Now, it is possible to protect a logo without registering it as a trademark – they have some value under common law, and under state-based fair trading legislation. But it’s likely to be much more difficult and expensive to win that battle than it would be with the benefit of trademark registration.
First, you have to make sure that you’re eligible to apply for a trademark. To be eligible, you have to intend to use the trademark in relation to the class of goods and services you’re registering it under, and you have to apply as an individual business owner, not as your business.
You also have to ensure that your trademark doesn’t conflict with any marks that are already registered, because that’s a surefire way for your application to be rejected. You can upload images to the Australian Trademark Online Search System here to see if a similar logo has already been registered.
A trademark can also be rejected if it’s likely to mislead the public about the nature of your offering – but if your logo does that, it’s probably not a very effective logo anyway, right?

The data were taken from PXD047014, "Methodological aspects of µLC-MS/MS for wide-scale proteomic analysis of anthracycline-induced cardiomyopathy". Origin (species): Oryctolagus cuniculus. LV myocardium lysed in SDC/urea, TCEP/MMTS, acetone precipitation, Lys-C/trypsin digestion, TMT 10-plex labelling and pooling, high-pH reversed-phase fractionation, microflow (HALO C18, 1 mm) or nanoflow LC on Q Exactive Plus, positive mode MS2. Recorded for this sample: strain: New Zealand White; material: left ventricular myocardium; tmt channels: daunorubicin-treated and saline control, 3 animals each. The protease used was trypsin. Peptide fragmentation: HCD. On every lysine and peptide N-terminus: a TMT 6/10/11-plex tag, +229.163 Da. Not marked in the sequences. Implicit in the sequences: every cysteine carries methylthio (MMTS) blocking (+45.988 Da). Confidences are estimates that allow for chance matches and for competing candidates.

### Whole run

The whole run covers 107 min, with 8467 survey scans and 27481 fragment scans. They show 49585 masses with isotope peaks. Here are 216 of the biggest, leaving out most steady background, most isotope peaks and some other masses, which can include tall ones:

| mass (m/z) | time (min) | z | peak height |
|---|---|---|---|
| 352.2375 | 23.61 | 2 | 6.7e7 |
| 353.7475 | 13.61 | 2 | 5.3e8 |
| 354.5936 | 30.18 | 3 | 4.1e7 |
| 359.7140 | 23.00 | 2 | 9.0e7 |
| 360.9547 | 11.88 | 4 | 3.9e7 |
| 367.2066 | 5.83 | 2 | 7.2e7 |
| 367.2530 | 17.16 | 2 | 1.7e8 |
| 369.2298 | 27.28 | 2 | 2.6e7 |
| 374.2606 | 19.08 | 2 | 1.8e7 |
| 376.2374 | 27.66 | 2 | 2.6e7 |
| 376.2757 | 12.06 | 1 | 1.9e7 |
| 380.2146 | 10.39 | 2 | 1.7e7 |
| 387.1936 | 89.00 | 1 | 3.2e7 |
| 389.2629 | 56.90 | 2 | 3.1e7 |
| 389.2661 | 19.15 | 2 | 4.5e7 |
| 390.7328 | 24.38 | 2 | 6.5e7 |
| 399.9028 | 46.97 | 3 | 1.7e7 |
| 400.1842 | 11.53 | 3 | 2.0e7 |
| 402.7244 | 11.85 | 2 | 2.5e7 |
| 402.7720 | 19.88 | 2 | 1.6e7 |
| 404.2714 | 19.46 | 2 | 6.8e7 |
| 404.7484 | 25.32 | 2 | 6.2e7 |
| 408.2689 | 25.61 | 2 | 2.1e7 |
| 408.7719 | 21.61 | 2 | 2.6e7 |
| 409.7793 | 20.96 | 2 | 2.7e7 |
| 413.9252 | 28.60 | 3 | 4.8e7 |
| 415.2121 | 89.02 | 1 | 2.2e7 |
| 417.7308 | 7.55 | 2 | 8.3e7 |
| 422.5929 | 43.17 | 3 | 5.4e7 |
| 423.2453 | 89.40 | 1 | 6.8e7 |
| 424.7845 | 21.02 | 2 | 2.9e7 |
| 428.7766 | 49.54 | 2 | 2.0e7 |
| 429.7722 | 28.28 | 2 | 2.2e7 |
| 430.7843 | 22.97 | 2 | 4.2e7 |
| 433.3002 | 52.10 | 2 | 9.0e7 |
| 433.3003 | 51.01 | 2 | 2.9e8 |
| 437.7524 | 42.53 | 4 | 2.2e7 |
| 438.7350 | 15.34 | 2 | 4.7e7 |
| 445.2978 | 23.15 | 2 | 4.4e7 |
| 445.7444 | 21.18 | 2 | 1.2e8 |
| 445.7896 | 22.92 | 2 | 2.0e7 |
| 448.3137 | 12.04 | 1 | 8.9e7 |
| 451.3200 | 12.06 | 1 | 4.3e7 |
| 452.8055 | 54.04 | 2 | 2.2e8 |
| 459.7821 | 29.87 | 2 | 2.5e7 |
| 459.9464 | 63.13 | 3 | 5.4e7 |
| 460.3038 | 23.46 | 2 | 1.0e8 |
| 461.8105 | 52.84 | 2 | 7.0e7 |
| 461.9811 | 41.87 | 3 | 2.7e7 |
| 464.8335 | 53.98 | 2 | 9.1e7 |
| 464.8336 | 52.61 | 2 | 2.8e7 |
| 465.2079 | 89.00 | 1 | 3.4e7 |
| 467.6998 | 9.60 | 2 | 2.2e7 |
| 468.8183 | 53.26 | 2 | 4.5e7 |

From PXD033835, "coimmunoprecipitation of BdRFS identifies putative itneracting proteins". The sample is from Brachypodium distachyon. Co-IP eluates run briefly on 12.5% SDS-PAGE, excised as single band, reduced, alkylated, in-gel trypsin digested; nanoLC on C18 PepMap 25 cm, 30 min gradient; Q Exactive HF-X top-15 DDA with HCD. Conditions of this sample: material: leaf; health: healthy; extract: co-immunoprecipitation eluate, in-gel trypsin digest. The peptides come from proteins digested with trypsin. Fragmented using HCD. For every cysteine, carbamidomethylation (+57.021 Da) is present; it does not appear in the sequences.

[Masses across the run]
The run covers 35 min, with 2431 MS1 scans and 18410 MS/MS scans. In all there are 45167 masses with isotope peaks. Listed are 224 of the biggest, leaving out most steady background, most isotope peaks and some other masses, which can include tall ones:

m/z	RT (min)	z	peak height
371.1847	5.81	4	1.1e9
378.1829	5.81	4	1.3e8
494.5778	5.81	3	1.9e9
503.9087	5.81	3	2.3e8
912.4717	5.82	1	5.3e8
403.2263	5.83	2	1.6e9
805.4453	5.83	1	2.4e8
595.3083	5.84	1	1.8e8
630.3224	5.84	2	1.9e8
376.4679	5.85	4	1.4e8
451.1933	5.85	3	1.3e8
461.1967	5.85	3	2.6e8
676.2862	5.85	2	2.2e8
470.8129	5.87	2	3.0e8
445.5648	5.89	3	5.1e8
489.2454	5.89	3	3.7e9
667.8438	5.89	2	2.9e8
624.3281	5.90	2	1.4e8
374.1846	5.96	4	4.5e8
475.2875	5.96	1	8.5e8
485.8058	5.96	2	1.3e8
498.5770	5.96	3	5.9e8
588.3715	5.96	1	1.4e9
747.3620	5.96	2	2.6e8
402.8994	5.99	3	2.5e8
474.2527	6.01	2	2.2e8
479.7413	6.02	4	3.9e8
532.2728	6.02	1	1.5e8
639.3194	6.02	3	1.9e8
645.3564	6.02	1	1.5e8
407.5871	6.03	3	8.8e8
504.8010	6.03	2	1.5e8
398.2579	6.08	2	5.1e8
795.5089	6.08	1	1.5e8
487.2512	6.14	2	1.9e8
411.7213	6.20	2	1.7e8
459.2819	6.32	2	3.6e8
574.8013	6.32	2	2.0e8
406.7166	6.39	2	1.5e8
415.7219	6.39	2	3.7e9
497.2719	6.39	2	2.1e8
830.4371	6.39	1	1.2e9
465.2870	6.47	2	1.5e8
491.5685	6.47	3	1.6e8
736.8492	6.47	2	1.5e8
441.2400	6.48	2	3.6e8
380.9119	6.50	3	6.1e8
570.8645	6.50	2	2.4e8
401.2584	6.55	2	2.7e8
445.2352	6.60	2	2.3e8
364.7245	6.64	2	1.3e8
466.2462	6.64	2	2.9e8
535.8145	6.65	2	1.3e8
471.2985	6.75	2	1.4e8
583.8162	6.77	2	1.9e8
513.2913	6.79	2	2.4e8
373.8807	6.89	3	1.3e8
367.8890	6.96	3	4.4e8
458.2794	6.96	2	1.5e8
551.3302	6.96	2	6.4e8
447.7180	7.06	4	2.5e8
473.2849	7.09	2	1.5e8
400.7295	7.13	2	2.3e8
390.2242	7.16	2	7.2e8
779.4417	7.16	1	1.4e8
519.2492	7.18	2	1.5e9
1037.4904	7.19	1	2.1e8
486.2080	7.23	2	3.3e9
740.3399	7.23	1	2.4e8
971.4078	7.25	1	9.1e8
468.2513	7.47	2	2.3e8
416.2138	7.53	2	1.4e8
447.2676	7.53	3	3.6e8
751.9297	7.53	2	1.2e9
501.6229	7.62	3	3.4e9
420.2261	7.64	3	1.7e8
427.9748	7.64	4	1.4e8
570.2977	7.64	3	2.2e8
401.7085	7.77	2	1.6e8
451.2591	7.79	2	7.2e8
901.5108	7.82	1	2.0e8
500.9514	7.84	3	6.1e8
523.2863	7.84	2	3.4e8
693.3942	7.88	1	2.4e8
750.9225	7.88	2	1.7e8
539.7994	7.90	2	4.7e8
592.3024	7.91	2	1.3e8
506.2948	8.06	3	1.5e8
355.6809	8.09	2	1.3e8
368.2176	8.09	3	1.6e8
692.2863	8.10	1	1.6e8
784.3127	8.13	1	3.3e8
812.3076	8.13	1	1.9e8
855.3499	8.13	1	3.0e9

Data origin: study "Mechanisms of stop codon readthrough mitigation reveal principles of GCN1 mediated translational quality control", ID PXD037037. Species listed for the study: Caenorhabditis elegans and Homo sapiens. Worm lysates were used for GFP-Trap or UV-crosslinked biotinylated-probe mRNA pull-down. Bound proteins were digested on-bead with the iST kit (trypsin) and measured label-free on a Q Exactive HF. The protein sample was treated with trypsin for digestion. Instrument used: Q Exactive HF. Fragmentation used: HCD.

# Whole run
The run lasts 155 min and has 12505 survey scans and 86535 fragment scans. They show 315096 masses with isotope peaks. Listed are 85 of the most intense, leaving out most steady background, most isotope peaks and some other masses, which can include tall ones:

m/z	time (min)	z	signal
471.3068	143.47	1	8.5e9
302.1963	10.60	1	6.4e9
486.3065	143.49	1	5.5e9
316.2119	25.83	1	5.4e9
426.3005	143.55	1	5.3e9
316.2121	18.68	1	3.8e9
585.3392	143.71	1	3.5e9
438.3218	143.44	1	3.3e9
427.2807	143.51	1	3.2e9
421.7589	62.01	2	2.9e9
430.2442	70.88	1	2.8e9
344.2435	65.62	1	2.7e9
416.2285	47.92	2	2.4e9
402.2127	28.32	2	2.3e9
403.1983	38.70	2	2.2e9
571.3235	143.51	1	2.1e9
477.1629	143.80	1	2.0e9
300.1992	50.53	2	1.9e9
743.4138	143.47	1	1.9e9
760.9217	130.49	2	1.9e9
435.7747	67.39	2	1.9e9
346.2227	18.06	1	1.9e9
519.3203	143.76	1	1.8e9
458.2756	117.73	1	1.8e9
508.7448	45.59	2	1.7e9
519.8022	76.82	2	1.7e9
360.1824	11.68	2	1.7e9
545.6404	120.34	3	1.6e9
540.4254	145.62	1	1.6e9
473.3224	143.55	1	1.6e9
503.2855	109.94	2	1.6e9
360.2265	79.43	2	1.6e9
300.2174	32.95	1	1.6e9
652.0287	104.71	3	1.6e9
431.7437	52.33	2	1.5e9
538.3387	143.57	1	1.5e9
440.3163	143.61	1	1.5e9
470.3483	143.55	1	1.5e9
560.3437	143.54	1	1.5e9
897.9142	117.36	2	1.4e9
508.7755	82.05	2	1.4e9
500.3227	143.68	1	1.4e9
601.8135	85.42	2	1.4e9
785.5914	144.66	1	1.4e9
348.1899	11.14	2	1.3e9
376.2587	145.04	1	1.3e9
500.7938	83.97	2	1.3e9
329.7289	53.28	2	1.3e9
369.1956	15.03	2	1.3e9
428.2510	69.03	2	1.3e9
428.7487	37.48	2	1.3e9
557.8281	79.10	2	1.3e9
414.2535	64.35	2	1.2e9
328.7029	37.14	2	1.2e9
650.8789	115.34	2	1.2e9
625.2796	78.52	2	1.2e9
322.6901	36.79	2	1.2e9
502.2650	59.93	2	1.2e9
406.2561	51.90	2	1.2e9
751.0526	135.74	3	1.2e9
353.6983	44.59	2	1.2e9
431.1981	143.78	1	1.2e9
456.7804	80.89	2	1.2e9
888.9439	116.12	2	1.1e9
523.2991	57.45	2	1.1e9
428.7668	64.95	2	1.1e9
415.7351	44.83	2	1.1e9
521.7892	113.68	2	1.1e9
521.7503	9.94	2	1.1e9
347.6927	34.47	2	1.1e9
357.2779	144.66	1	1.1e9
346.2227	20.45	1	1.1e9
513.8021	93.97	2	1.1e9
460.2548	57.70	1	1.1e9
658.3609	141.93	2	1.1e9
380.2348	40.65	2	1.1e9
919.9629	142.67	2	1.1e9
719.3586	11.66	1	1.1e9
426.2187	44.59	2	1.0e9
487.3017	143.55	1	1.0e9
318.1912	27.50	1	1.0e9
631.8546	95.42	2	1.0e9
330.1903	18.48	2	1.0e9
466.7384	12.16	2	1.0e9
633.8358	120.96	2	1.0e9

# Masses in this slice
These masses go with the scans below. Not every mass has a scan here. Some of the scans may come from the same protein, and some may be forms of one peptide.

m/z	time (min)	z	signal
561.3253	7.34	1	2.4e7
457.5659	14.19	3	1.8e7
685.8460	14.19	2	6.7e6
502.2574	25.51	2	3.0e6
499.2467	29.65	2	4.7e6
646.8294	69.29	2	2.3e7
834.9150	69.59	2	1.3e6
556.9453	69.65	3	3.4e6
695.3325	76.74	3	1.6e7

Once you’re confident your logo meets these requirements, you can apply online through IP Australia.
Once you file your application, it will be made publicly available shortly afterwards, and from there, only very minor changes can be made – so make sure the logo you submit for approval is in its final form.
It usually takes IP Australia three to four months to assess the application. Other people and businesses will then be given the chance to oppose the application – a ‘speak now or forever hold your peace’ kind of situation. As long as nobody successfully opposes your logo, its registration will be finalised a couple of months after that – so, all told, it’ll take around six months from the time your logo is submitted to the time the trademark is formally approved.
If you want to register your logo globally in the future, IP Australia recommends using the Madrid Goods & Services Manager to check if the class of goods and services you’ve chosen for your mark will be accepted by the World Intellectual Property Organisation. You can use the Madrid Protocol to apply for trademark protection in a number of countries in one fell swoop, but you’ll have to register your trademark in countries that haven’t signed up to the Madrid Protocol on a country-by-country basis.